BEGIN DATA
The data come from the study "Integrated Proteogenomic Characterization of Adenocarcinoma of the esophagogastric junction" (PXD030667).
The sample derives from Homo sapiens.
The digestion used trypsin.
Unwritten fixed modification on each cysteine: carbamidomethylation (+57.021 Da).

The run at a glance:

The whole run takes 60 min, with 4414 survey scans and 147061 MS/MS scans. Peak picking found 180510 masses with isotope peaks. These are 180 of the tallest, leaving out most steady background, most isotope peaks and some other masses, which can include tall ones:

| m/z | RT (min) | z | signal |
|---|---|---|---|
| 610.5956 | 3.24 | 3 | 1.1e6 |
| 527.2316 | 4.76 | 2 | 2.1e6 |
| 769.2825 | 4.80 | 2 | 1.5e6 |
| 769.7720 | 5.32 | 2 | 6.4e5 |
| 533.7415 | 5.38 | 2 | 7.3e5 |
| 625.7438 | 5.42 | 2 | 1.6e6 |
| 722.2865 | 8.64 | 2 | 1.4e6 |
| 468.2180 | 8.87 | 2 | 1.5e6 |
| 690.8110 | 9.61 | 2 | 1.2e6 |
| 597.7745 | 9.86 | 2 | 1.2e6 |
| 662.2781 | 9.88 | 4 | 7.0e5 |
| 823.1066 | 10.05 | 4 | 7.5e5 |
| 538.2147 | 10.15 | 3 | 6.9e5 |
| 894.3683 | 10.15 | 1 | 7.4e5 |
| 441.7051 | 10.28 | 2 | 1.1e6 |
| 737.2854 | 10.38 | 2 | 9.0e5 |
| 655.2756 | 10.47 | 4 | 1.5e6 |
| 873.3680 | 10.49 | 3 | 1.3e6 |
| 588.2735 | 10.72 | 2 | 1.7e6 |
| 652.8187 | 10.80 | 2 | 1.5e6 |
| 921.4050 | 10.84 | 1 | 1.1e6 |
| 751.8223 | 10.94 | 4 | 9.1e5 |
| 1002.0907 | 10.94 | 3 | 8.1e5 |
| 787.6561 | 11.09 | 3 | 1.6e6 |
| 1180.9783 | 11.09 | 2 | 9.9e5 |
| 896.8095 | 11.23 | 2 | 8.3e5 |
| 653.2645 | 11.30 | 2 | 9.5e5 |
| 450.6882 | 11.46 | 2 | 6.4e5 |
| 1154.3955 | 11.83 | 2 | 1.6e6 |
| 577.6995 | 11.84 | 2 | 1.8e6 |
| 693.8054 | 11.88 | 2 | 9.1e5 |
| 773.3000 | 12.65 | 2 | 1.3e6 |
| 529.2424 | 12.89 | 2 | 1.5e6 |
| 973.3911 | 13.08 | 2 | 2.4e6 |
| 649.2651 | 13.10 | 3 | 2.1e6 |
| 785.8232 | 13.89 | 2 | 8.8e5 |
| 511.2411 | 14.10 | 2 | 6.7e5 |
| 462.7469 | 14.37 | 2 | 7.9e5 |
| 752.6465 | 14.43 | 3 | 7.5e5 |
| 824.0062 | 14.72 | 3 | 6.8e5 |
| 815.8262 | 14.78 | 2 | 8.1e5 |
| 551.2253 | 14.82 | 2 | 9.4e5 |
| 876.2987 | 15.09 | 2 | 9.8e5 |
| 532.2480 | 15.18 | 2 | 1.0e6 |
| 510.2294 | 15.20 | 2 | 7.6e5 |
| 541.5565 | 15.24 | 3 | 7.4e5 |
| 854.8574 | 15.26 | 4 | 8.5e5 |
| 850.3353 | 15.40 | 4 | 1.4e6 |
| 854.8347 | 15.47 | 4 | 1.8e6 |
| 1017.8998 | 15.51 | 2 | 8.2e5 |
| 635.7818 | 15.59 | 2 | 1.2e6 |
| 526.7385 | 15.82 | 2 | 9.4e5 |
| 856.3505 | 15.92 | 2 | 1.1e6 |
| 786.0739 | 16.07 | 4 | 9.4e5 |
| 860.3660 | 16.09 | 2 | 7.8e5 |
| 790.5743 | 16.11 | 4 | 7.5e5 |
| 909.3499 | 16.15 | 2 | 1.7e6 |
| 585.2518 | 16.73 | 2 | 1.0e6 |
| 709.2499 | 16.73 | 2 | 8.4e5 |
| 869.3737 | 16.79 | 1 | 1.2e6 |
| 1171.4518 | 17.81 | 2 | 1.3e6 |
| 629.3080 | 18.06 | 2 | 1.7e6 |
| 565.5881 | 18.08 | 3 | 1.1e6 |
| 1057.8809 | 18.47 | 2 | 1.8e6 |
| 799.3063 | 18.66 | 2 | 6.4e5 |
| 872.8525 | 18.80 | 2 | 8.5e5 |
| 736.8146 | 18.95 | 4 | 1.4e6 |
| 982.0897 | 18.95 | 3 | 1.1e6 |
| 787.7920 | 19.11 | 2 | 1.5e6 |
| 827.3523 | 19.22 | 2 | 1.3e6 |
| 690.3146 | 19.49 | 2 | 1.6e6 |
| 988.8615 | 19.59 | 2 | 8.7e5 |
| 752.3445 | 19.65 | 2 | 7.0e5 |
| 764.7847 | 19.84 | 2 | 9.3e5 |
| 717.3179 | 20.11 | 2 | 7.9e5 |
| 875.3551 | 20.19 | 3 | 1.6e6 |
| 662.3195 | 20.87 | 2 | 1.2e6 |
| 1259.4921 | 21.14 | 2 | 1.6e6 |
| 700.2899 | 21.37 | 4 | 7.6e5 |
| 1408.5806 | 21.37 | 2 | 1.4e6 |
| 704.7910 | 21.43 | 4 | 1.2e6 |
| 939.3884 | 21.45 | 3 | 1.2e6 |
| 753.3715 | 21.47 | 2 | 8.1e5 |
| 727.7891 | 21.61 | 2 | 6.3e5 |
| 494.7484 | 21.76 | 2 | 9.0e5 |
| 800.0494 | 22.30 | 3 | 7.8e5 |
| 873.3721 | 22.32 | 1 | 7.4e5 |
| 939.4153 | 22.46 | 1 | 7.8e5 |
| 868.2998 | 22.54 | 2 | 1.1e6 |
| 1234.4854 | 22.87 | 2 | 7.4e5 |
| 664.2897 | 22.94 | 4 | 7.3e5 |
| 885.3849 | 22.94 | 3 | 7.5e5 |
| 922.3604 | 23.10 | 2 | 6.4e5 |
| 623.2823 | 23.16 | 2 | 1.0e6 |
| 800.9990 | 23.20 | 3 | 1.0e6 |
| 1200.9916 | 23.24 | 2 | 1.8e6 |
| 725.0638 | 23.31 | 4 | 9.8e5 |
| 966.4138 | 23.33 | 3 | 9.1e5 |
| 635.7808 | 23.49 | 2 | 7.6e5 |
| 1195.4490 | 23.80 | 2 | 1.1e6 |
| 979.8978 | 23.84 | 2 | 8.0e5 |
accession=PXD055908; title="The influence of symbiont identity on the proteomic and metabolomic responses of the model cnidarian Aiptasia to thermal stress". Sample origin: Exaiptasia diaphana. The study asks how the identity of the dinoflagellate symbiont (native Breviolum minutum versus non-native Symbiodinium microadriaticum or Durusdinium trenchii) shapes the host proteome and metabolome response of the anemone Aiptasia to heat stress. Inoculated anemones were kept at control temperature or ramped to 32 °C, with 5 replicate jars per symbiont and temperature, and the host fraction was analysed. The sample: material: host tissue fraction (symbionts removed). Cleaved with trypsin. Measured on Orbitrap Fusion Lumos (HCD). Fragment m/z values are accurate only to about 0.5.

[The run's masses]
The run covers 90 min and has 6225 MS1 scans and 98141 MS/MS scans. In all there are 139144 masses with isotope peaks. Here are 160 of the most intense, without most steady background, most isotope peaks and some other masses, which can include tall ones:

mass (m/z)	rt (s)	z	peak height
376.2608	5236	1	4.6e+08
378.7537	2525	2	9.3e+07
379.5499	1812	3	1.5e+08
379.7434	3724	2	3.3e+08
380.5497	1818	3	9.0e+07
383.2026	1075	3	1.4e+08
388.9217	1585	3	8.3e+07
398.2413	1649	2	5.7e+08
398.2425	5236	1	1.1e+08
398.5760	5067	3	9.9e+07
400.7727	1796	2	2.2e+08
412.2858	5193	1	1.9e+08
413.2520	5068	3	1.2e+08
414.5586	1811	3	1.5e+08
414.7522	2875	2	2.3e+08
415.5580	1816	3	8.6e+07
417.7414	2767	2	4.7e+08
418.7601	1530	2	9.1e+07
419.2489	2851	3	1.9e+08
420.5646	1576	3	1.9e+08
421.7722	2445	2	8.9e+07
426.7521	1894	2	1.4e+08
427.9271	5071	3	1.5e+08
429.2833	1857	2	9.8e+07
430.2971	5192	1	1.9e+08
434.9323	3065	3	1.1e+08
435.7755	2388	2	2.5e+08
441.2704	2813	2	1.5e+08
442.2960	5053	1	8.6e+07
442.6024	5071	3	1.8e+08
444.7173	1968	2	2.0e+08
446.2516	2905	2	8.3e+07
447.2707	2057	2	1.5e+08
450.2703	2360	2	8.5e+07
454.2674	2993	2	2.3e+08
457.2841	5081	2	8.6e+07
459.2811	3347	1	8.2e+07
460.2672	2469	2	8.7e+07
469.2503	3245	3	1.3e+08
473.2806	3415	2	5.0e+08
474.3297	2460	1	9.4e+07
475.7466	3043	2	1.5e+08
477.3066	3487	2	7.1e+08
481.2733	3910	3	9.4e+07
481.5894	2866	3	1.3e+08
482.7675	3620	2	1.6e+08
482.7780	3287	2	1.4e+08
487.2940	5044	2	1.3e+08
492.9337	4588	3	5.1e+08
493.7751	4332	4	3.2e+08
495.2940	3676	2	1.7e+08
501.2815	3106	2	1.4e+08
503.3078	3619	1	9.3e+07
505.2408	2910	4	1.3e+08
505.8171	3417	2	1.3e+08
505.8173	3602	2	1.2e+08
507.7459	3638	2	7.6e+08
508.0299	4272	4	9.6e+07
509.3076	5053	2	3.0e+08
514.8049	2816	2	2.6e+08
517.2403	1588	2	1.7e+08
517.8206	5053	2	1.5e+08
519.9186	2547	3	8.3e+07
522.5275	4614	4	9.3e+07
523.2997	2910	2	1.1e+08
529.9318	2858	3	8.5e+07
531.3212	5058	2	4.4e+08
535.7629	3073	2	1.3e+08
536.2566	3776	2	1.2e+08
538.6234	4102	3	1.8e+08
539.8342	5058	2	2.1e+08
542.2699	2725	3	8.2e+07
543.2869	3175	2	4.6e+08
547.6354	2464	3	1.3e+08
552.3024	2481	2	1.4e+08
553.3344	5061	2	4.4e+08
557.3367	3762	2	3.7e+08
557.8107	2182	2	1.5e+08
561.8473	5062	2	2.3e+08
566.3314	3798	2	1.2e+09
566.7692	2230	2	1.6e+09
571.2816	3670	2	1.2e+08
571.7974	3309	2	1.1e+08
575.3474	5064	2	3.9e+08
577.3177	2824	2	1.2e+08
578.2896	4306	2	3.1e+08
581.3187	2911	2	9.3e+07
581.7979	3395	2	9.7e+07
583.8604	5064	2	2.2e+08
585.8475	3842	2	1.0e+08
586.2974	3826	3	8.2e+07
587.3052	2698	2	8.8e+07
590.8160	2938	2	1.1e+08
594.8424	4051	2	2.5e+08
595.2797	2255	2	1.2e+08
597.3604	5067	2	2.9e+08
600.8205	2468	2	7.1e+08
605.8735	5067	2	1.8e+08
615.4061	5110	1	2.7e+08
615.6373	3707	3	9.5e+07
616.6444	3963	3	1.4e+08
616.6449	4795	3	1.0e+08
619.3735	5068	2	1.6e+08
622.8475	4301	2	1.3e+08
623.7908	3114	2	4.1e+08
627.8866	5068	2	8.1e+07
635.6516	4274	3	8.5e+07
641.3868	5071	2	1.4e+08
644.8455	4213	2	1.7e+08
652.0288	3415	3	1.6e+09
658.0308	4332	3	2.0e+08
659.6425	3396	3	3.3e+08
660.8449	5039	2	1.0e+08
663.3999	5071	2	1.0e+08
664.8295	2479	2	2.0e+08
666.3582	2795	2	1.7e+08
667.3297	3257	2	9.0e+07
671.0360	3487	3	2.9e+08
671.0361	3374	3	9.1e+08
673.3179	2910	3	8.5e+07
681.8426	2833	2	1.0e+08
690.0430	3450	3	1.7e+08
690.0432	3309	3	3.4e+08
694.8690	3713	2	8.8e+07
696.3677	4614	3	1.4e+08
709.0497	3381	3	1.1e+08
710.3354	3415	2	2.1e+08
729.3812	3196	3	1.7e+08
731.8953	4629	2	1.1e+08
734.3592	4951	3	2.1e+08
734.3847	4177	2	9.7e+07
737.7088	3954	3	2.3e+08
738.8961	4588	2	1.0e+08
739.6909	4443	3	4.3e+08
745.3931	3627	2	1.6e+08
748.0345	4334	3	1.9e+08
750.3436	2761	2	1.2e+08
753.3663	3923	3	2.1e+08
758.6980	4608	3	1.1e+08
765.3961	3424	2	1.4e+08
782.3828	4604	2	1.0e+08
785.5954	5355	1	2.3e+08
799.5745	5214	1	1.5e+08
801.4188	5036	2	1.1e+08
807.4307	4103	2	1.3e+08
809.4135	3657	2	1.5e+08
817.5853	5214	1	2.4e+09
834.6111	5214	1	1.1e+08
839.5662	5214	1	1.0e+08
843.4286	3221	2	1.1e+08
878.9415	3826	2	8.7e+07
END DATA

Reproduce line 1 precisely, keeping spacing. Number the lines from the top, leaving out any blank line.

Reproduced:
The data come from the study "Integrated Proteogenomic Characterization of Adenocarcinoma of the esophagogastric junction" (PXD030667).